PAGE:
Risky Business: Why Calmer Thinking Prevails in Employee Relations
There are a few different profiles when it comes to organizational risk as it pertains to Employee Relations. You have the organizations that slap-happy risky. These are the companies that do whatever they want without regard for consequences. They expect employee claims and suits to come against them, but that doesn’t move them much. Often times, these companies have money – making it even easier for them to settle a dispute and move on somewhat unscathed.
On the other end of the spectrum, you have the risk-averse organizations who would rather die than to be sued by an employee. These companies mean well, but their approach to ER issues are equally as damaging as the slap-happy risky companies. Their penchant for going above and beyond to avoid and/or remedy claims or conflict is admirable – yet not a surefire way for eradicating the possibility of any future ER issues.
Employee claims will happen.
Try as you may, someone in your organization will make a claim on you at some point. The key is to not panic and plan your next step from a place of fear.
I am often perplexed when I see people with zero stomach for having to relay difficult messages or dealing with litigious matters in Employee Relations positions. Why would you do that to someone? Better yet, why would you do that to your organization?
There are places for the meek in every organization. I’m not sure that Employee Relations is the place where I would place really nice, but indecisive people. Conversely, it isn’t the place for bull-headed individuals either. Decisive, critical-thinking, and calm are just some of the necessary attributes that come to mind when I think of the nature of the work in Employee Relations.
Here’s an example:
Recently, I heard from someone who was finishing up an investigation regarding a manager and employee at odds. The final disposition report was written up and submitted to the general counsel at the company. Due to some of the risque findings and the level of the manager, general counsel suggested that the actual findings be kept separate from the final report. He also asked for “tweaking” of some of the wording in the final report.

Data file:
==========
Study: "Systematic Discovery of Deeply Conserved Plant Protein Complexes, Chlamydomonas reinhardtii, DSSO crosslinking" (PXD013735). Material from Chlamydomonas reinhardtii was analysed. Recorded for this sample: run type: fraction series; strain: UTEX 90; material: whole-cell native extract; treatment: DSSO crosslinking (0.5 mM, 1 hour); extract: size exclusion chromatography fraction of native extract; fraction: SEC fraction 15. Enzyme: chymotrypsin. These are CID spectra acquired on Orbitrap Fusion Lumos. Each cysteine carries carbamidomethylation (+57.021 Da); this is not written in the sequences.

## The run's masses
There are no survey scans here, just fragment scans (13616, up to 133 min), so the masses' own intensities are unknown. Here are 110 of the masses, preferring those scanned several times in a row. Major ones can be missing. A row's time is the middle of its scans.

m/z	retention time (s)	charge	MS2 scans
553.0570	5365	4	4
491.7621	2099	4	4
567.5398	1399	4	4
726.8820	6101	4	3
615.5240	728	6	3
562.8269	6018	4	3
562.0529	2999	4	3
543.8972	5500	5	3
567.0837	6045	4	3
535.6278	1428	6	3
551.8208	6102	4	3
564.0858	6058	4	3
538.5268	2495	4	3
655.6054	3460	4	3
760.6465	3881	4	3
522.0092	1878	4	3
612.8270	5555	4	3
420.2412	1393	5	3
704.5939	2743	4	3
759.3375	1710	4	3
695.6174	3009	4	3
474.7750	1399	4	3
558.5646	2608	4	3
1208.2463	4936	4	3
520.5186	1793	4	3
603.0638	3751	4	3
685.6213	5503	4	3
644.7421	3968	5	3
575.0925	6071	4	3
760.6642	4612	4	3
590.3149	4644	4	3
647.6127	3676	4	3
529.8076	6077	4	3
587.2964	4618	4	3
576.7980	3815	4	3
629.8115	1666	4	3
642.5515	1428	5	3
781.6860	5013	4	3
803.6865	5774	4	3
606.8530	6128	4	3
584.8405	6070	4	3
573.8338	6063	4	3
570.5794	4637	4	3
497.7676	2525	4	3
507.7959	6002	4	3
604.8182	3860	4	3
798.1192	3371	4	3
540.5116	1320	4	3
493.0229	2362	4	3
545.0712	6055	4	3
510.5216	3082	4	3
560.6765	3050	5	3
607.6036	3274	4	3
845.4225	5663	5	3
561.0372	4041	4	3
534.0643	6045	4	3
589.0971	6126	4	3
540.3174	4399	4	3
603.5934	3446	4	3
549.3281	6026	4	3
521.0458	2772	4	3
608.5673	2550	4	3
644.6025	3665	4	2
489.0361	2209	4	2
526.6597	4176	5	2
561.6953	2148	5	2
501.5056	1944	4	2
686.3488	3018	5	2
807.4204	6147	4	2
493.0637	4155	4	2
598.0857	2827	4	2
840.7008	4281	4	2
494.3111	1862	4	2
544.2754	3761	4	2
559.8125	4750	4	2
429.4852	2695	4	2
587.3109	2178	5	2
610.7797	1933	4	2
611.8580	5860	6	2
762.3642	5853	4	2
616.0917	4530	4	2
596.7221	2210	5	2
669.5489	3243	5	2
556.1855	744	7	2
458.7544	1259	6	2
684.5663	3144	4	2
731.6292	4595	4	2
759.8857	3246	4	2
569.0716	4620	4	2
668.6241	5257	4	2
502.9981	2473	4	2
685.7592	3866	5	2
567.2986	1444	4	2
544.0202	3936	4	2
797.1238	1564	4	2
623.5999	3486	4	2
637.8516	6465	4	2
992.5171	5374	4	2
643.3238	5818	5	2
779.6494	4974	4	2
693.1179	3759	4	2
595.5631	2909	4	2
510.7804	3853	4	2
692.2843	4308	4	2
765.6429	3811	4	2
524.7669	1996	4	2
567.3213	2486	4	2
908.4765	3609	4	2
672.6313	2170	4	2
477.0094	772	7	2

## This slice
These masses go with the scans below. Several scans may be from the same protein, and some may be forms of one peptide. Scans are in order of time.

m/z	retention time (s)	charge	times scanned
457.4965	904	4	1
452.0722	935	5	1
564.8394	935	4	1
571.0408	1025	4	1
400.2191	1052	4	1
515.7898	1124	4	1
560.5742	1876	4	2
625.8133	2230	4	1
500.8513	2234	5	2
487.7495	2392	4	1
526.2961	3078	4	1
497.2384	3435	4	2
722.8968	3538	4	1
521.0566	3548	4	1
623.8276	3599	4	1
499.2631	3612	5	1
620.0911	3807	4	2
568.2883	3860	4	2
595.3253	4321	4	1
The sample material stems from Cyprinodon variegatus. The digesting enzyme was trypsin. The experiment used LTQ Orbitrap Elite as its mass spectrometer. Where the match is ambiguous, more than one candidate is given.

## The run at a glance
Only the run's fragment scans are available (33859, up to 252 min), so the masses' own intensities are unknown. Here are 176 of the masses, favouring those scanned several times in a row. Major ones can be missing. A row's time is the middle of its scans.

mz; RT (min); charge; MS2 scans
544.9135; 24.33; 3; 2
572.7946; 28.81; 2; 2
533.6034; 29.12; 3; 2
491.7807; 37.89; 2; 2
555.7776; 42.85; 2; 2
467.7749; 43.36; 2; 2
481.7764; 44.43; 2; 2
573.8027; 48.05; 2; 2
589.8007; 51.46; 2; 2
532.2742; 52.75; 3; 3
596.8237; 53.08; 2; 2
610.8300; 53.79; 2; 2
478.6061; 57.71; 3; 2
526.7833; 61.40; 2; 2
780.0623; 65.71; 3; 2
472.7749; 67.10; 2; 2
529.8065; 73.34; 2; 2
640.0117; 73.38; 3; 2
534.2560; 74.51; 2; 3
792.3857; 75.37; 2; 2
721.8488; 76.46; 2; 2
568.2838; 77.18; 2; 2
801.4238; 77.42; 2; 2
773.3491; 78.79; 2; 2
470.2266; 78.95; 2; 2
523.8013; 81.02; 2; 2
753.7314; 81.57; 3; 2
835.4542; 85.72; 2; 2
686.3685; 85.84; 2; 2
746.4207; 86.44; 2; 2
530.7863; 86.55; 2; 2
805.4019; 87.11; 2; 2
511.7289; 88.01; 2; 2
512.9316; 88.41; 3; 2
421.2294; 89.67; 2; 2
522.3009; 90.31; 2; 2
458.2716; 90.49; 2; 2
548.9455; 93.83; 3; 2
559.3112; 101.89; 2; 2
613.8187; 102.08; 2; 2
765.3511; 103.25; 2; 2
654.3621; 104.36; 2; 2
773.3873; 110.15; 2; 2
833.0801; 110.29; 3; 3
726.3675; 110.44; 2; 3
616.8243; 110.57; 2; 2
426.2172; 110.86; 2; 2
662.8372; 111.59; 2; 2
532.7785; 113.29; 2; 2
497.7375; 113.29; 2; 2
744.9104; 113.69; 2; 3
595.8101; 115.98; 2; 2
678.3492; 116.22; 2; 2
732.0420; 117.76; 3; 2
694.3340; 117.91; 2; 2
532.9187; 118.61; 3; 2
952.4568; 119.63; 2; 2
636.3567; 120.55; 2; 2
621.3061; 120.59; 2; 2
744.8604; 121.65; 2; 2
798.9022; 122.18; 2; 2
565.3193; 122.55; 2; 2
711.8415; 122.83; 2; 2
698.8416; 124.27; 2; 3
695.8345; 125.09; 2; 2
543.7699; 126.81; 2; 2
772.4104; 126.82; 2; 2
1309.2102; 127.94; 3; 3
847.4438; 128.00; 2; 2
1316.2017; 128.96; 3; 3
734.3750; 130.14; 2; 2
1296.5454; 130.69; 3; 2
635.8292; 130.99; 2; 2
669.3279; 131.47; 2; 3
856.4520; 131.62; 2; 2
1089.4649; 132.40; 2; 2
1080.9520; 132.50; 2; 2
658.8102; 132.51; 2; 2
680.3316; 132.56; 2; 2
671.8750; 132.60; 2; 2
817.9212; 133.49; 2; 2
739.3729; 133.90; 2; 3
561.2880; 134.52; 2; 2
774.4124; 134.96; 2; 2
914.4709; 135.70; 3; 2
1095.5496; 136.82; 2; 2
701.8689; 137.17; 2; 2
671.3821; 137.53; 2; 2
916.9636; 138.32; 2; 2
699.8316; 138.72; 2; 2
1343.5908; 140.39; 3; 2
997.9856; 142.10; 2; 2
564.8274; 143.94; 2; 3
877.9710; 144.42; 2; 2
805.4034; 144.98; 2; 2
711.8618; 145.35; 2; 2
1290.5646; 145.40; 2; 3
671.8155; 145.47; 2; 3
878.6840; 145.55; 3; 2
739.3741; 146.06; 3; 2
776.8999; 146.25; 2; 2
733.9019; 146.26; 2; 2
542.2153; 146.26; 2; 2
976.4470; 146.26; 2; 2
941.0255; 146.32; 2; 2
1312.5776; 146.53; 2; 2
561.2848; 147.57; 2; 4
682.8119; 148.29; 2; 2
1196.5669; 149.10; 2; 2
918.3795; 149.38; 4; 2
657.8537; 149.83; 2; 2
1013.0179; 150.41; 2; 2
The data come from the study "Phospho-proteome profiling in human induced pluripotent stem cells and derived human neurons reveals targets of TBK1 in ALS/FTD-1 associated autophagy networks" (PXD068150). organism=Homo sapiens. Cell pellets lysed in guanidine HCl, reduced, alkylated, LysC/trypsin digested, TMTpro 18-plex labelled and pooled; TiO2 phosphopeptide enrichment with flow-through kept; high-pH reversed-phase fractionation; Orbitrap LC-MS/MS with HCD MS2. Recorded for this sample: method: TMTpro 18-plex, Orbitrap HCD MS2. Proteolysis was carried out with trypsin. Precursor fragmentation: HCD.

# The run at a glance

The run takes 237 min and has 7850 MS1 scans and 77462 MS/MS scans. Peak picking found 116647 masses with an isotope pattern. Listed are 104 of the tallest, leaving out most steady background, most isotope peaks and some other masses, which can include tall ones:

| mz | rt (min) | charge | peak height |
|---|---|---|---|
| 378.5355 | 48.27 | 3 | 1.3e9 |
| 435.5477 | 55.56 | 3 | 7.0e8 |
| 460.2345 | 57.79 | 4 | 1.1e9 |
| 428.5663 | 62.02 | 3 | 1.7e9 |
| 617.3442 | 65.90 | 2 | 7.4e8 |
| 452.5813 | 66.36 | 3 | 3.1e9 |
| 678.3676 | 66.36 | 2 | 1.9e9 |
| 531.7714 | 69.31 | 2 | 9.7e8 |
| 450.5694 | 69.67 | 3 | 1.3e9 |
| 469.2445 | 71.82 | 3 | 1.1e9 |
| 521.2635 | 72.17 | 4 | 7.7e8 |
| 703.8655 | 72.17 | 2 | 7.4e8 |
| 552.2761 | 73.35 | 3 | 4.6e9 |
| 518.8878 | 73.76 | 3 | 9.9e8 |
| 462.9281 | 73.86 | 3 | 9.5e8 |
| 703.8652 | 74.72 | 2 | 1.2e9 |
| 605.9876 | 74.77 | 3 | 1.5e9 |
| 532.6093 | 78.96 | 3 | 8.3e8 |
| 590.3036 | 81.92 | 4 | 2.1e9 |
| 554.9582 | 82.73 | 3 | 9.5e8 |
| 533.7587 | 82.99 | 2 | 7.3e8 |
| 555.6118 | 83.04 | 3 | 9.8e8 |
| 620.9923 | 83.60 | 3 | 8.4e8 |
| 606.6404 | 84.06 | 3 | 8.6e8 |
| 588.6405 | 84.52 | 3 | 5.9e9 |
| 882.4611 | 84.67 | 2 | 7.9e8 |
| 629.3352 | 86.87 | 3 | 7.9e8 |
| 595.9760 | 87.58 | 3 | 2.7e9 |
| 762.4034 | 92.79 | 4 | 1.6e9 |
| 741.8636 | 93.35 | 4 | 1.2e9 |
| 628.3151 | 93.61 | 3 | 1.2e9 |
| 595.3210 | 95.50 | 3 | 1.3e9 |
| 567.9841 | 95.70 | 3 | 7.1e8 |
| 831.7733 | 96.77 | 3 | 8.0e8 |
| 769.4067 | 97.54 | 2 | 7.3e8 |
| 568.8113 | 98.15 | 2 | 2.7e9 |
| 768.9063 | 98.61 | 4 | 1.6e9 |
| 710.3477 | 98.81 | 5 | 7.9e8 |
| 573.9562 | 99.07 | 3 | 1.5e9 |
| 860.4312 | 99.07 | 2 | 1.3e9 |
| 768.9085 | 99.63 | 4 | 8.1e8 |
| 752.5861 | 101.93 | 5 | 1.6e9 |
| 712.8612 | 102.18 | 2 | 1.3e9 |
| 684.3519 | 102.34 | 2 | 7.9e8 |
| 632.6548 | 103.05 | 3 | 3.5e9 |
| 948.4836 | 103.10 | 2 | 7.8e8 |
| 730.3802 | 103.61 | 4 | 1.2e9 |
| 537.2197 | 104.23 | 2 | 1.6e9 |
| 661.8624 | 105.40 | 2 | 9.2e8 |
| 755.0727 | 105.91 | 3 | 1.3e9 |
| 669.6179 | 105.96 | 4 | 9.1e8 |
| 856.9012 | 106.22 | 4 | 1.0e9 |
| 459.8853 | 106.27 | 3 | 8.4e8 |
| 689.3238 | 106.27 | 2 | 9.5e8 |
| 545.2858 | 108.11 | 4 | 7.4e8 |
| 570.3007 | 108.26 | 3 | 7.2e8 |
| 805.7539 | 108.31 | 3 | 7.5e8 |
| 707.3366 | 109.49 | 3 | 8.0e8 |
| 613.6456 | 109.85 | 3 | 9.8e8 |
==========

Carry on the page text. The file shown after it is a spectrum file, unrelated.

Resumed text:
This tampering with the investigation write-up was not solid advice. One of the two investigators were part of the risk-averse family and panicked. Off he went revising the language of this report from what was intended to something more “frilly” and less harsh.
It was the second investigator that questioned the revisions to the report – only to get concurrence from general counsel that it was both necessary and right to leave the report as-is. Granted the guidance from general counsel was not clear, but if something doesn’t seem right – do we not ask questions or make better suggestions?
Some may argue that it was risky to question the general counsel’s order, but the reality is the employee being affected by her manager’s behavior would file a lawsuit in a heartbeat if somehow all that she claimed is painted in a different light to suit the manager’s stature in the organization. Reacting frantically to what was asked of the investigation team without considering the potential impact to the investigation is a rookie move – not to mention that fudged findings can put you on litigious ground unnecessarily.
Calmer heads in Employee Relations will always prevail.
Managing risk and conducting investigations requires a certain temperament. You need to be able to ask the right questions that will lead you to the answers you seek. We also need to welcome collegial discourse that allows one party to respectfully question a practice that doesn’t seem right without being seen as a troublemaker.
In my experience, the power of managing risk from an employee relations standpoint is in the concerted efforts among all of the team members that touch the process.